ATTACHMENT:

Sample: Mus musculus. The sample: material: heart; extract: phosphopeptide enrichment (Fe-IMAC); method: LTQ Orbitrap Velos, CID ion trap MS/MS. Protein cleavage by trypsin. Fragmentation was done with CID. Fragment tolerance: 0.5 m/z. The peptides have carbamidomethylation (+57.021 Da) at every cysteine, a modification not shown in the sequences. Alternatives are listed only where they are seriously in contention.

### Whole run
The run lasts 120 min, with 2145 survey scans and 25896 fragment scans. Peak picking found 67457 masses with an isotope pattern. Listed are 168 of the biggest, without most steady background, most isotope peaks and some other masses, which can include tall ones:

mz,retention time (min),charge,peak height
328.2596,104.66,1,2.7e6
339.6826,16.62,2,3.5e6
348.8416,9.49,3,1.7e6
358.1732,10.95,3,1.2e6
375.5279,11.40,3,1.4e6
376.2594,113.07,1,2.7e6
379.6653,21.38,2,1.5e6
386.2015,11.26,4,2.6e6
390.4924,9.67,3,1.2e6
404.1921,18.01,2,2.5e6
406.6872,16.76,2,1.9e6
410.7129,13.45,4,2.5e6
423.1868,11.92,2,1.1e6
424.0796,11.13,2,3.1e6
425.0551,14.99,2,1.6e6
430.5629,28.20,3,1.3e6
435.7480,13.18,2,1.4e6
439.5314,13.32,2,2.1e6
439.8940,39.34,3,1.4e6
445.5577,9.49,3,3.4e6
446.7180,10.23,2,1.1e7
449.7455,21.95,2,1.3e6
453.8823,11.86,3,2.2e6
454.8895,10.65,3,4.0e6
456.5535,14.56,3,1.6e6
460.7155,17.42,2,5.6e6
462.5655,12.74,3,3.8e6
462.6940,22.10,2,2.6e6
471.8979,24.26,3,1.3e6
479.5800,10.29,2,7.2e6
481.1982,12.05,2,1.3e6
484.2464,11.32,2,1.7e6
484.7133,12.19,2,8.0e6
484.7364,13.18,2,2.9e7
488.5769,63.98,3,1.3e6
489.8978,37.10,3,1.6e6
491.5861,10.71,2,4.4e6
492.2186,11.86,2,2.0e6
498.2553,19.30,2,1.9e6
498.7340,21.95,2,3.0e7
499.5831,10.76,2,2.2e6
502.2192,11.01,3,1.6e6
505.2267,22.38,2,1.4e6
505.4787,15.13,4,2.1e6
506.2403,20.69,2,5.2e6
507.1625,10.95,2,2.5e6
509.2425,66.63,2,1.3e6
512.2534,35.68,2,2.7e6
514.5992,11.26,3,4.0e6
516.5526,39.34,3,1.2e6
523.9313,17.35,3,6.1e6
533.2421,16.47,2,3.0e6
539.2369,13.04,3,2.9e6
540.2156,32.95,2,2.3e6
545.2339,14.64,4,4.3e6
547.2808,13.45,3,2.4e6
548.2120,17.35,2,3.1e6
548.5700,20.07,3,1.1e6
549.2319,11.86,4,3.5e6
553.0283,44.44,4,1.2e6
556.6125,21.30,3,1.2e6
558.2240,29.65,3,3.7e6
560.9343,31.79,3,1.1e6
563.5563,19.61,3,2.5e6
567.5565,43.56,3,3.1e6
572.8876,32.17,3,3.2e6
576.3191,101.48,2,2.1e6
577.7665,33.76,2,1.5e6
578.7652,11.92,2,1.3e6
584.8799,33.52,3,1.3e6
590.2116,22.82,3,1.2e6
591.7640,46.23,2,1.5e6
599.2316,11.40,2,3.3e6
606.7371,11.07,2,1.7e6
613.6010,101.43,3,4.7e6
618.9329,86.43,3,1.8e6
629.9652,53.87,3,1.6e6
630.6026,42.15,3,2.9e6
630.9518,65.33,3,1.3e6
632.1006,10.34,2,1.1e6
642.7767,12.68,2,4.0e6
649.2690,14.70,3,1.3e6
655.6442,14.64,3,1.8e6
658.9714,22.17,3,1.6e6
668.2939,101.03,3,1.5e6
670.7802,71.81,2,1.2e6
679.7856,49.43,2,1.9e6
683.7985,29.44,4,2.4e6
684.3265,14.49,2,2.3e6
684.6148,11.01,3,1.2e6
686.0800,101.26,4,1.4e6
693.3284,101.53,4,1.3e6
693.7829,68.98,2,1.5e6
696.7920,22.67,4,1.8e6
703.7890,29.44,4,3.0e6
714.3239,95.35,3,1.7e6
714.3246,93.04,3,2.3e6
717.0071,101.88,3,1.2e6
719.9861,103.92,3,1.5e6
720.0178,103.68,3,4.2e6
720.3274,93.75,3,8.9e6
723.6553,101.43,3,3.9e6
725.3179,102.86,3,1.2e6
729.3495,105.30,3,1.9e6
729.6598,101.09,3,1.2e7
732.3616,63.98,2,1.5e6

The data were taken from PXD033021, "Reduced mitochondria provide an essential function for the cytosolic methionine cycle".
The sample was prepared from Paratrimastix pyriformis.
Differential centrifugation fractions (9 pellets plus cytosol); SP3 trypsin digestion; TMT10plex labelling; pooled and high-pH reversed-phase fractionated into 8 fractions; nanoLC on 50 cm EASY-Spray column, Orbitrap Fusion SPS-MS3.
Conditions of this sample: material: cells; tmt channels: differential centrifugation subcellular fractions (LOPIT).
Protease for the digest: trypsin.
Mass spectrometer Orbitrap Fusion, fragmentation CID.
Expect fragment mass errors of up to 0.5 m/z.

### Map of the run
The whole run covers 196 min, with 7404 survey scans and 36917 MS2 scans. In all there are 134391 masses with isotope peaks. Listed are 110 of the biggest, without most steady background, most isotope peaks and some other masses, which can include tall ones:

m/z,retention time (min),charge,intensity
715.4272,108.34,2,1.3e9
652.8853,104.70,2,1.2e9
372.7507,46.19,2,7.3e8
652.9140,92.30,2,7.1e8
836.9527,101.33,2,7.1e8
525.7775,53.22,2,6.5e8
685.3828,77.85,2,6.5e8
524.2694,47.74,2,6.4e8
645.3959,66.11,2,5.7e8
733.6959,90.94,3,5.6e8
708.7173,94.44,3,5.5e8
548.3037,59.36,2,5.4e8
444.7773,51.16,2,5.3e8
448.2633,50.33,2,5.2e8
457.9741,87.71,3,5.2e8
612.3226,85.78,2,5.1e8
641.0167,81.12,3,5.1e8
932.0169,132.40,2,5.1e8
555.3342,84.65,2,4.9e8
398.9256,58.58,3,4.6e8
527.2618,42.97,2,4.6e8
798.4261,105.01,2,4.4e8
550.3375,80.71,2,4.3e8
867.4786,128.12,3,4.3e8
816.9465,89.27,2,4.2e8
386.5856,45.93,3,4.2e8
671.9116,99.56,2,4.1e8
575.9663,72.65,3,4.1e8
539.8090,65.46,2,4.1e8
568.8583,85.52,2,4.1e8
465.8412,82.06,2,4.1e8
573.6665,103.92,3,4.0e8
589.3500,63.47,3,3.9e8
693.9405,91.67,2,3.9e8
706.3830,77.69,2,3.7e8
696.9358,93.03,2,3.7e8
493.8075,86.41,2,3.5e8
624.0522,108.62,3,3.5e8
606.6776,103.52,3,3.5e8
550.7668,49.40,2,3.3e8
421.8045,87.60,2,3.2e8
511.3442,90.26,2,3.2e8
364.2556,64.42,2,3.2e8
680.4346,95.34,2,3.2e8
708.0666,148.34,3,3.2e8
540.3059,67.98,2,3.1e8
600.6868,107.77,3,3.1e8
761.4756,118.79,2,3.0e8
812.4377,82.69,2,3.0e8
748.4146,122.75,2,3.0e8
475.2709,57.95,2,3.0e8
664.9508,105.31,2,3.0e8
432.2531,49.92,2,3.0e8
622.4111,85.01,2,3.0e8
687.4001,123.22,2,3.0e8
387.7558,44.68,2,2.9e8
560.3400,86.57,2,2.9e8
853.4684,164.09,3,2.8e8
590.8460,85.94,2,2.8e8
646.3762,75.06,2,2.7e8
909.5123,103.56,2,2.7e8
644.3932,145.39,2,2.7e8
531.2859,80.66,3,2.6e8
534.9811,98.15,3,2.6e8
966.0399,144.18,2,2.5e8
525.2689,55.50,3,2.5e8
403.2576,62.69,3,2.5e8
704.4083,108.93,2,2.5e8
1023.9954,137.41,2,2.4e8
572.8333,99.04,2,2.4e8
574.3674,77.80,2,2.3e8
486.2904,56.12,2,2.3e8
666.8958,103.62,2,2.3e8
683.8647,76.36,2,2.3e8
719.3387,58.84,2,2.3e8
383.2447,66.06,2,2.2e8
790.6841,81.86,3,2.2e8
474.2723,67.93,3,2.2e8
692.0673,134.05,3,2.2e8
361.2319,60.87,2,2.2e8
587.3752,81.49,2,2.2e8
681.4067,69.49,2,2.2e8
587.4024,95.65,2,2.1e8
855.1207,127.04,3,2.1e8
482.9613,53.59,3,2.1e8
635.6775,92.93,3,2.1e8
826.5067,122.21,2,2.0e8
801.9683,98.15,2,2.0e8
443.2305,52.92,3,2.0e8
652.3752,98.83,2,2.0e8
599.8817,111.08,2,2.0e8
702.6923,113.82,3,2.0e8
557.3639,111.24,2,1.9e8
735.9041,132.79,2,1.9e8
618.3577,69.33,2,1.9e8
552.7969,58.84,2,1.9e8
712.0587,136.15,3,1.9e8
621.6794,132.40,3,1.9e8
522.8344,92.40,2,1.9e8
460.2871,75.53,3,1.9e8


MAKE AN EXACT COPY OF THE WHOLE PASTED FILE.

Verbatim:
Sample: Mus musculus. The sample: material: heart; extract: phosphopeptide enrichment (Fe-IMAC); method: LTQ Orbitrap Velos, CID ion trap MS/MS. Protein cleavage by trypsin. Fragmentation was done with CID. Fragment tolerance: 0.5 m/z. The peptides have carbamidomethylation (+57.021 Da) at every cysteine, a modification not shown in the sequences. Alternatives are listed only where they are seriously in contention.

### Whole run
The run lasts 120 min, with 2145 survey scans and 25896 fragment scans. Peak picking found 67457 masses with an isotope pattern. Listed are 168 of the biggest, without most steady background, most isotope peaks and some other masses, which can include tall ones:

mz,retention time (min),charge,peak height
328.2596,104.66,1,2.7e6
339.6826,16.62,2,3.5e6
348.8416,9.49,3,1.7e6
358.1732,10.95,3,1.2e6
375.5279,11.40,3,1.4e6
376.2594,113.07,1,2.7e6
379.6653,21.38,2,1.5e6
386.2015,11.26,4,2.6e6
390.4924,9.67,3,1.2e6
404.1921,18.01,2,2.5e6
406.6872,16.76,2,1.9e6
410.7129,13.45,4,2.5e6
423.1868,11.92,2,1.1e6
424.0796,11.13,2,3.1e6
425.0551,14.99,2,1.6e6
430.5629,28.20,3,1.3e6
435.7480,13.18,2,1.4e6
439.5314,13.32,2,2.1e6
439.8940,39.34,3,1.4e6
445.5577,9.49,3,3.4e6
446.7180,10.23,2,1.1e7
449.7455,21.95,2,1.3e6
453.8823,11.86,3,2.2e6
454.8895,10.65,3,4.0e6
456.5535,14.56,3,1.6e6
460.7155,17.42,2,5.6e6
462.5655,12.74,3,3.8e6
462.6940,22.10,2,2.6e6
471.8979,24.26,3,1.3e6
479.5800,10.29,2,7.2e6
481.1982,12.05,2,1.3e6
484.2464,11.32,2,1.7e6
484.7133,12.19,2,8.0e6
484.7364,13.18,2,2.9e7
488.5769,63.98,3,1.3e6
489.8978,37.10,3,1.6e6
491.5861,10.71,2,4.4e6
492.2186,11.86,2,2.0e6
498.2553,19.30,2,1.9e6
498.7340,21.95,2,3.0e7
499.5831,10.76,2,2.2e6
502.2192,11.01,3,1.6e6
505.2267,22.38,2,1.4e6
505.4787,15.13,4,2.1e6
506.2403,20.69,2,5.2e6
507.1625,10.95,2,2.5e6
509.2425,66.63,2,1.3e6
512.2534,35.68,2,2.7e6
514.5992,11.26,3,4.0e6
516.5526,39.34,3,1.2e6
523.9313,17.35,3,6.1e6
533.2421,16.47,2,3.0e6
539.2369,13.04,3,2.9e6
540.2156,32.95,2,2.3e6
545.2339,14.64,4,4.3e6
547.2808,13.45,3,2.4e6
548.2120,17.35,2,3.1e6
548.5700,20.07,3,1.1e6
549.2319,11.86,4,3.5e6
553.0283,44.44,4,1.2e6
556.6125,21.30,3,1.2e6
558.2240,29.65,3,3.7e6
560.9343,31.79,3,1.1e6
563.5563,19.61,3,2.5e6
567.5565,43.56,3,3.1e6
572.8876,32.17,3,3.2e6
576.3191,101.48,2,2.1e6
577.7665,33.76,2,1.5e6
578.7652,11.92,2,1.3e6
584.8799,33.52,3,1.3e6
590.2116,22.82,3,1.2e6
591.7640,46.23,2,1.5e6
599.2316,11.40,2,3.3e6
606.7371,11.07,2,1.7e6
613.6010,101.43,3,4.7e6
618.9329,86.43,3,1.8e6
629.9652,53.87,3,1.6e6
630.6026,42.15,3,2.9e6
630.9518,65.33,3,1.3e6
632.1006,10.34,2,1.1e6
642.7767,12.68,2,4.0e6
649.2690,14.70,3,1.3e6
655.6442,14.64,3,1.8e6
658.9714,22.17,3,1.6e6
668.2939,101.03,3,1.5e6
670.7802,71.81,2,1.2e6
679.7856,49.43,2,1.9e6
683.7985,29.44,4,2.4e6
684.3265,14.49,2,2.3e6
684.6148,11.01,3,1.2e6
686.0800,101.26,4,1.4e6
693.3284,101.53,4,1.3e6
693.7829,68.98,2,1.5e6
696.7920,22.67,4,1.8e6
703.7890,29.44,4,3.0e6
714.3239,95.35,3,1.7e6
714.3246,93.04,3,2.3e6
717.0071,101.88,3,1.2e6
719.9861,103.92,3,1.5e6
720.0178,103.68,3,4.2e6
720.3274,93.75,3,8.9e6
723.6553,101.43,3,3.9e6
725.3179,102.86,3,1.2e6
729.3495,105.30,3,1.9e6
729.6598,101.09,3,1.2e7
732.3616,63.98,2,1.5e6

The data were taken from PXD033021, "Reduced mitochondria provide an essential function for the cytosolic methionine cycle".
The sample was prepared from Paratrimastix pyriformis.
Differential centrifugation fractions (9 pellets plus cytosol); SP3 trypsin digestion; TMT10plex labelling; pooled and high-pH reversed-phase fractionated into 8 fractions; nanoLC on 50 cm EASY-Spray column, Orbitrap Fusion SPS-MS3.
Conditions of this sample: material: cells; tmt channels: differential centrifugation subcellular fractions (LOPIT).
Protease for the digest: trypsin.
Mass spectrometer Orbitrap Fusion, fragmentation CID.
Expect fragment mass errors of up to 0.5 m/z.

### Map of the run
The whole run covers 196 min, with 7404 survey scans and 36917 MS2 scans. In all there are 134391 masses with isotope peaks. Listed are 110 of the biggest, without most steady background, most isotope peaks and some other masses, which can include tall ones:

m/z,retention time (min),charge,intensity
715.4272,108.34,2,1.3e9
652.8853,104.70,2,1.2e9
372.7507,46.19,2,7.3e8
652.9140,92.30,2,7.1e8
836.9527,101.33,2,7.1e8
525.7775,53.22,2,6.5e8
685.3828,77.85,2,6.5e8
524.2694,47.74,2,6.4e8
645.3959,66.11,2,5.7e8
733.6959,90.94,3,5.6e8
708.7173,94.44,3,5.5e8
548.3037,59.36,2,5.4e8
444.7773,51.16,2,5.3e8
448.2633,50.33,2,5.2e8
457.9741,87.71,3,5.2e8
612.3226,85.78,2,5.1e8
641.0167,81.12,3,5.1e8
932.0169,132.40,2,5.1e8
555.3342,84.65,2,4.9e8
398.9256,58.58,3,4.6e8
527.2618,42.97,2,4.6e8
798.4261,105.01,2,4.4e8
550.3375,80.71,2,4.3e8
867.4786,128.12,3,4.3e8
816.9465,89.27,2,4.2e8
386.5856,45.93,3,4.2e8
671.9116,99.56,2,4.1e8
575.9663,72.65,3,4.1e8
539.8090,65.46,2,4.1e8
568.8583,85.52,2,4.1e8
465.8412,82.06,2,4.1e8
573.6665,103.92,3,4.0e8
589.3500,63.47,3,3.9e8
693.9405,91.67,2,3.9e8
706.3830,77.69,2,3.7e8
696.9358,93.03,2,3.7e8
493.8075,86.41,2,3.5e8
624.0522,108.62,3,3.5e8
606.6776,103.52,3,3.5e8
550.7668,49.40,2,3.3e8
421.8045,87.60,2,3.2e8
511.3442,90.26,2,3.2e8
364.2556,64.42,2,3.2e8
680.4346,95.34,2,3.2e8
708.0666,148.34,3,3.2e8
540.3059,67.98,2,3.1e8
600.6868,107.77,3,3.1e8
761.4756,118.79,2,3.0e8
812.4377,82.69,2,3.0e8
748.4146,122.75,2,3.0e8
475.2709,57.95,2,3.0e8
664.9508,105.31,2,3.0e8
432.2531,49.92,2,3.0e8
622.4111,85.01,2,3.0e8
687.4001,123.22,2,3.0e8
387.7558,44.68,2,2.9e8
560.3400,86.57,2,2.9e8
853.4684,164.09,3,2.8e8
590.8460,85.94,2,2.8e8
646.3762,75.06,2,2.7e8
909.5123,103.56,2,2.7e8
644.3932,145.39,2,2.7e8
531.2859,80.66,3,2.6e8
534.9811,98.15,3,2.6e8
966.0399,144.18,2,2.5e8
525.2689,55.50,3,2.5e8
403.2576,62.69,3,2.5e8
704.4083,108.93,2,2.5e8
1023.9954,137.41,2,2.4e8
572.8333,99.04,2,2.4e8
574.3674,77.80,2,2.3e8
486.2904,56.12,2,2.3e8
666.8958,103.62,2,2.3e8
683.8647,76.36,2,2.3e8
719.3387,58.84,2,2.3e8
383.2447,66.06,2,2.2e8
790.6841,81.86,3,2.2e8
474.2723,67.93,3,2.2e8
692.0673,134.05,3,2.2e8
361.2319,60.87,2,2.2e8
587.3752,81.49,2,2.2e8
681.4067,69.49,2,2.2e8
587.4024,95.65,2,2.1e8
855.1207,127.04,3,2.1e8
482.9613,53.59,3,2.1e8
635.6775,92.93,3,2.1e8
826.5067,122.21,2,2.0e8
801.9683,98.15,2,2.0e8
443.2305,52.92,3,2.0e8
652.3752,98.83,2,2.0e8
599.8817,111.08,2,2.0e8
702.6923,113.82,3,2.0e8
557.3639,111.24,2,1.9e8
735.9041,132.79,2,1.9e8
618.3577,69.33,2,1.9e8
552.7969,58.84,2,1.9e8
712.0587,136.15,3,1.9e8
621.6794,132.40,3,1.9e8
522.8344,92.40,2,1.9e8
460.2871,75.53,3,1.9e8